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A plan to diversify a transgenic blight‐tolerant American chestnut population using citizen science.

Shared with the Chestnut Growers of The American Chestnut Foundation on behalf of Jared Westbrook  — Mon 7/22/2019 

This article summarizes the rationale for TACF and ESF’s plans to outcross transgenic trees to wild trees to diversify the blight-tolerant population for restoration. We are currently in the second generation of outcrossing to wild trees. We plan to outcross the second generation trees over three additional generations to minimize inbreeding in the population. We plan to use DNA markers to select against the transgenic founder trees genome and to maximize genome inheritance from wild trees. We want to ensure
that the population has enough genetic diversity to adapt to broad geographical range and a changing climate.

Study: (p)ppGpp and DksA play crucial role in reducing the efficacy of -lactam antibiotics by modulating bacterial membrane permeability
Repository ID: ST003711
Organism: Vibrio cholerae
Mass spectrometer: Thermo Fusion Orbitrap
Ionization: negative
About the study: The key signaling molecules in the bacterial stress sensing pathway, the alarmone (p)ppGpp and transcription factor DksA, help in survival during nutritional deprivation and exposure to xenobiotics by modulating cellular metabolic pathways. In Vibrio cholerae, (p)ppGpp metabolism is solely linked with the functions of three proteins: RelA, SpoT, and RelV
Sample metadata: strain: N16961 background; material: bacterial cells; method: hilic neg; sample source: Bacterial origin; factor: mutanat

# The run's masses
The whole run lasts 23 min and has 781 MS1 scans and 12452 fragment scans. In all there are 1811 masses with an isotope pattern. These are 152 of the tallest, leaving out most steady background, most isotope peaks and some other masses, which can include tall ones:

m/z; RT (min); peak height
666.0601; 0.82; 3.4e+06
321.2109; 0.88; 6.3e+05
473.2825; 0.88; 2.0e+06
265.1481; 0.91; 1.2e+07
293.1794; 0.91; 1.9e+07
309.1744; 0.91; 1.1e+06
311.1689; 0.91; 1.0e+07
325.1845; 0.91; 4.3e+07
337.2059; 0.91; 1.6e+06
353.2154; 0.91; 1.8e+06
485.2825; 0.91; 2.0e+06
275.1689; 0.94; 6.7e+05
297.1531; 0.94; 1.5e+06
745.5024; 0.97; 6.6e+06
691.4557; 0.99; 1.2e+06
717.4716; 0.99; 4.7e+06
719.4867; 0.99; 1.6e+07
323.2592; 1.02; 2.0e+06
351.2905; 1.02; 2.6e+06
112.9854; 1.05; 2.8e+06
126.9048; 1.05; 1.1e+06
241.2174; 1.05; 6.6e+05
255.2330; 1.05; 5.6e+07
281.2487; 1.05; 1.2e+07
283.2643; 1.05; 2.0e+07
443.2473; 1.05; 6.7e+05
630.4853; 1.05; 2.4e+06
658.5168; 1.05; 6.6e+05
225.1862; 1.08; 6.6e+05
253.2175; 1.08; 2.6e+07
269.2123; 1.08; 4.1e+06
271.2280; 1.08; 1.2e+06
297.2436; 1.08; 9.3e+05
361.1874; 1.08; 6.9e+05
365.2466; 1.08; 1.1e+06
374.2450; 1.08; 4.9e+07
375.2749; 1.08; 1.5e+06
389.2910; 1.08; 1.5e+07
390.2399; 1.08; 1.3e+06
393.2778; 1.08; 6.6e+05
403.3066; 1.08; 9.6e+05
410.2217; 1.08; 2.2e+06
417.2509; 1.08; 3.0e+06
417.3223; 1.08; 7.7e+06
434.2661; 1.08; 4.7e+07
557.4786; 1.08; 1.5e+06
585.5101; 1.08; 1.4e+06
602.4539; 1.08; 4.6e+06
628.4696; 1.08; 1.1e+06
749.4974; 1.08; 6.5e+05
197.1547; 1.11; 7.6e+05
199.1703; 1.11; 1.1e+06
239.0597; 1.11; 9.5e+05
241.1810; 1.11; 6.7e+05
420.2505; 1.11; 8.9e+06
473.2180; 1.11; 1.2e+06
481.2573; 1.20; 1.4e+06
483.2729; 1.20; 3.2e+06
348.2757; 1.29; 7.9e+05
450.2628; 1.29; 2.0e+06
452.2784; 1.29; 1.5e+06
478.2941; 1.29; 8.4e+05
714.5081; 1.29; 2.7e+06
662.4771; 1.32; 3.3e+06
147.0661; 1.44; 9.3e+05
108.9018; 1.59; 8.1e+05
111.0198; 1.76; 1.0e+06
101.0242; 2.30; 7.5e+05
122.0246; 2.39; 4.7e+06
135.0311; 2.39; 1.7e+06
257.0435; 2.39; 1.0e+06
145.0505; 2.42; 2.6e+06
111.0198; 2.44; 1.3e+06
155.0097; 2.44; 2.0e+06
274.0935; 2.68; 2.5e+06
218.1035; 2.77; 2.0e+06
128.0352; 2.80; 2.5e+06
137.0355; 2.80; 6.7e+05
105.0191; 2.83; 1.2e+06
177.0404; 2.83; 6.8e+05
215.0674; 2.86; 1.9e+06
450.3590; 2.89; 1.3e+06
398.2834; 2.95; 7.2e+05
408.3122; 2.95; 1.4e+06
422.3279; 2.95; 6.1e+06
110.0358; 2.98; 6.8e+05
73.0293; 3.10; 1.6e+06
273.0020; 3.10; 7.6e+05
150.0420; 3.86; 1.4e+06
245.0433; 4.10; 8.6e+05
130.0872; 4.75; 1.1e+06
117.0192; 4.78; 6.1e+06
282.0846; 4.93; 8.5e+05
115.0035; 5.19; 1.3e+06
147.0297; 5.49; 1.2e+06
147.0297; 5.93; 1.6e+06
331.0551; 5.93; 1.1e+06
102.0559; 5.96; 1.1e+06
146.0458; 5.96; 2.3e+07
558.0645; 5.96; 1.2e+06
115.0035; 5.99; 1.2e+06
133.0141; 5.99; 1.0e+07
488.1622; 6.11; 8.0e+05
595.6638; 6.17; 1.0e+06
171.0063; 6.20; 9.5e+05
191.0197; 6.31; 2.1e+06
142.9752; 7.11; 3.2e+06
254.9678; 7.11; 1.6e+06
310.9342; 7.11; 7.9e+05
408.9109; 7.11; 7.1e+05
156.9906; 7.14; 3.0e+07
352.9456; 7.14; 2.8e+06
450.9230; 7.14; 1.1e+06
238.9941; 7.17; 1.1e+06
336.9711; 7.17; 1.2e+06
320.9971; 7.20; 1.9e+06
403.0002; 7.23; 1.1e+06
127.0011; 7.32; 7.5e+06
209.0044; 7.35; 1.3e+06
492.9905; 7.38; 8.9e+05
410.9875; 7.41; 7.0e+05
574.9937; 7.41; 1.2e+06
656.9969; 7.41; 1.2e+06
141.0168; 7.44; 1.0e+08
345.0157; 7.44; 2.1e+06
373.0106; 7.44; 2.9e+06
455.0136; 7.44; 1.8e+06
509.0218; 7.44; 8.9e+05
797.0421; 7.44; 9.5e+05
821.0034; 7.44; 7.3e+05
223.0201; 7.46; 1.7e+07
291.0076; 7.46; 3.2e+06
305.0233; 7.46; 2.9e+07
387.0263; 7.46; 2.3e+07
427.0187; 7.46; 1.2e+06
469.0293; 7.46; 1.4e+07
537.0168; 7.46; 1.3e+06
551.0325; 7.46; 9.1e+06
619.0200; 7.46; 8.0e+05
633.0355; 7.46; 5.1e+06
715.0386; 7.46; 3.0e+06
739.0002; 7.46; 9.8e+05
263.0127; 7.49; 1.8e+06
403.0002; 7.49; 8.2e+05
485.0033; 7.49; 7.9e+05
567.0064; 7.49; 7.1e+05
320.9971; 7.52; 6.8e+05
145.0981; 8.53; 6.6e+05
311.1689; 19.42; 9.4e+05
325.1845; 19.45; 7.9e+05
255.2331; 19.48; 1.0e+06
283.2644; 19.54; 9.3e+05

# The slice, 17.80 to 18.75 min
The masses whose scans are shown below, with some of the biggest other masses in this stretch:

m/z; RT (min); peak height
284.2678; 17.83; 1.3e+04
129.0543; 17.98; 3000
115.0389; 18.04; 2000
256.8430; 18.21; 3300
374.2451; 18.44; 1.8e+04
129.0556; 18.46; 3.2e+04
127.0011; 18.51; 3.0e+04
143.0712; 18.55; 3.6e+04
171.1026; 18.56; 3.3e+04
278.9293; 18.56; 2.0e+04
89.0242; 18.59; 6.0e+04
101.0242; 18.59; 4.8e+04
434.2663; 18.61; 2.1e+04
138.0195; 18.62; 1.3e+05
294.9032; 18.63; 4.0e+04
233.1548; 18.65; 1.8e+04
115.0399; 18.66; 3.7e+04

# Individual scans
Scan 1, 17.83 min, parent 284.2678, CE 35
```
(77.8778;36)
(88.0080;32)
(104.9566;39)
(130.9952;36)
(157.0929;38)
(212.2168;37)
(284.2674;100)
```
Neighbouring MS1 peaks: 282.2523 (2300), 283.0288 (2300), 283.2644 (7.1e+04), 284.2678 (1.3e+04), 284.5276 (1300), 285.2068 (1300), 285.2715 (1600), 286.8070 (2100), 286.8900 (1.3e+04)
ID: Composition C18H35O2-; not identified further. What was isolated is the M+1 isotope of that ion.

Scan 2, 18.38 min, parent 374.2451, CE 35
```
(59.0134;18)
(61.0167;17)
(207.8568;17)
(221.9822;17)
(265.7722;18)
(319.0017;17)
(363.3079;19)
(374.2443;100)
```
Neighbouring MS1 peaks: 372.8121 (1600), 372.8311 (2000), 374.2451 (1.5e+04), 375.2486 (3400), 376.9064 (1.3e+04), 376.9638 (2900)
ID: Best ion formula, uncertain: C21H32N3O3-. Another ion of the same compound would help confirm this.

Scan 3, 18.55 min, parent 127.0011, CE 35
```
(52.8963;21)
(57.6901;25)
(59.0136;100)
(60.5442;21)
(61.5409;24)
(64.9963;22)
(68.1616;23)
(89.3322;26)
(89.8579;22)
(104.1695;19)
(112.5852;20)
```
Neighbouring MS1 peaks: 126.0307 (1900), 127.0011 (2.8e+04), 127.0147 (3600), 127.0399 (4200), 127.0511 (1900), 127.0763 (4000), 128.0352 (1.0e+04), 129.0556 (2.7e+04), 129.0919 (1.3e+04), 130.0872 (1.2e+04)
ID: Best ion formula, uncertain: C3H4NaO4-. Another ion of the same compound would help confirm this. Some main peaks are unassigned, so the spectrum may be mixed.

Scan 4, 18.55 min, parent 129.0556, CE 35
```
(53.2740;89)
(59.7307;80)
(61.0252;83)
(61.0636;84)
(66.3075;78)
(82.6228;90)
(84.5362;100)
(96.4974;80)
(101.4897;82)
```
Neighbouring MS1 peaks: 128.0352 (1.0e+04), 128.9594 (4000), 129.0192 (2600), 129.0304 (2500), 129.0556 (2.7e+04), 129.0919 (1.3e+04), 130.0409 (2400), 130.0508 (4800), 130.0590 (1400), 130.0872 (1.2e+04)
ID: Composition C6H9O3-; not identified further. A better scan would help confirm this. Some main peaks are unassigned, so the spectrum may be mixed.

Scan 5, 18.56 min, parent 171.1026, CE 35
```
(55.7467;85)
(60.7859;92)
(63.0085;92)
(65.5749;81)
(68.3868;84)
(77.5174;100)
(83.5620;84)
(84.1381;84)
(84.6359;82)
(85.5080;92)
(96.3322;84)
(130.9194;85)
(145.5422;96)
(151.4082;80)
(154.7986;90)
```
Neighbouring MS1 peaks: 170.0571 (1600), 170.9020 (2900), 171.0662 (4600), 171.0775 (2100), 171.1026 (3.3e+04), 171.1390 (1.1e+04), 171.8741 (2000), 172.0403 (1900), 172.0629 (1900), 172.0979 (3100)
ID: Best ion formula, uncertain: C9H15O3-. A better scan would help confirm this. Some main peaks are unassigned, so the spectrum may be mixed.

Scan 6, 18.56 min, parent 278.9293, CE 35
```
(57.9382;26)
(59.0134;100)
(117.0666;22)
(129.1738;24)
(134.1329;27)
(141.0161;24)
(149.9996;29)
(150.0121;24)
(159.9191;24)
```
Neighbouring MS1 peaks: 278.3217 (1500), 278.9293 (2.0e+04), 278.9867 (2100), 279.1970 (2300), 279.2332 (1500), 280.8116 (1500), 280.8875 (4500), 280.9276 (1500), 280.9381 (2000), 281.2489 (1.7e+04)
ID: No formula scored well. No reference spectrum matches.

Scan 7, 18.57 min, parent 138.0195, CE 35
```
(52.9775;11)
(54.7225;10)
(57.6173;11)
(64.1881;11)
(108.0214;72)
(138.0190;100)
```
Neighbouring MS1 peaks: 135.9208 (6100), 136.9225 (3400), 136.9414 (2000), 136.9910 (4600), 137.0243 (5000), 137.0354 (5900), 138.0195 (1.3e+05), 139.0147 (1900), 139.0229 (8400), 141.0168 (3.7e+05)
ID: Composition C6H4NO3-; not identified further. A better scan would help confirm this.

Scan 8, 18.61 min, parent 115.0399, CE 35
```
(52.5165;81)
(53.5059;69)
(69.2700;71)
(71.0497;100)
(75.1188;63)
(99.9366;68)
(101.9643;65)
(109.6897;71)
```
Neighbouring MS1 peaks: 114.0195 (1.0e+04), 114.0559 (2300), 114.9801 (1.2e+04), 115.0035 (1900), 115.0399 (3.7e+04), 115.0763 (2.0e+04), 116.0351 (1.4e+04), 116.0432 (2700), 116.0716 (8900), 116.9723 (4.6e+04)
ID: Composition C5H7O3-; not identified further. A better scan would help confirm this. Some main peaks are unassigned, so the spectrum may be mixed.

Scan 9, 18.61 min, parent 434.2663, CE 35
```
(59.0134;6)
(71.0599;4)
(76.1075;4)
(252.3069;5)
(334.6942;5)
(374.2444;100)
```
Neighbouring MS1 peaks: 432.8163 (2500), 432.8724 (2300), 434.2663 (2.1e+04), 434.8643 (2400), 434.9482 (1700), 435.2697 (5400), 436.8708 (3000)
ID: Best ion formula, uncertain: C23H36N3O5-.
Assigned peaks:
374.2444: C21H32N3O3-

https://nph.onlinelibrary.wiley.com/doi/full/10.1002/ppp3.10061


TACF will need help of chapter members to find and propagate 1,000 wild type American chestnut from across the species range. These wild type trees can be used both for diversifying transgenic populations and for creating new backcross lines. The general protocol for collecting scion from wild trees is: 

1. Document the location of the tree and take a picture using treeSnap or the tree locator form on
dentataBase
2. Mark the tree with a forestry crayon or with a tag so that you can identify it in the winter
3. Revisit the tree in the winter and collect 5-10 pieces of scion wood. Scionwood should be last years
growth, about pencil width diameter, disease free, with dormant buds.
4. Ship scion wood to Meadowview or Penn State for propagation if you do not plan to propagate yourself.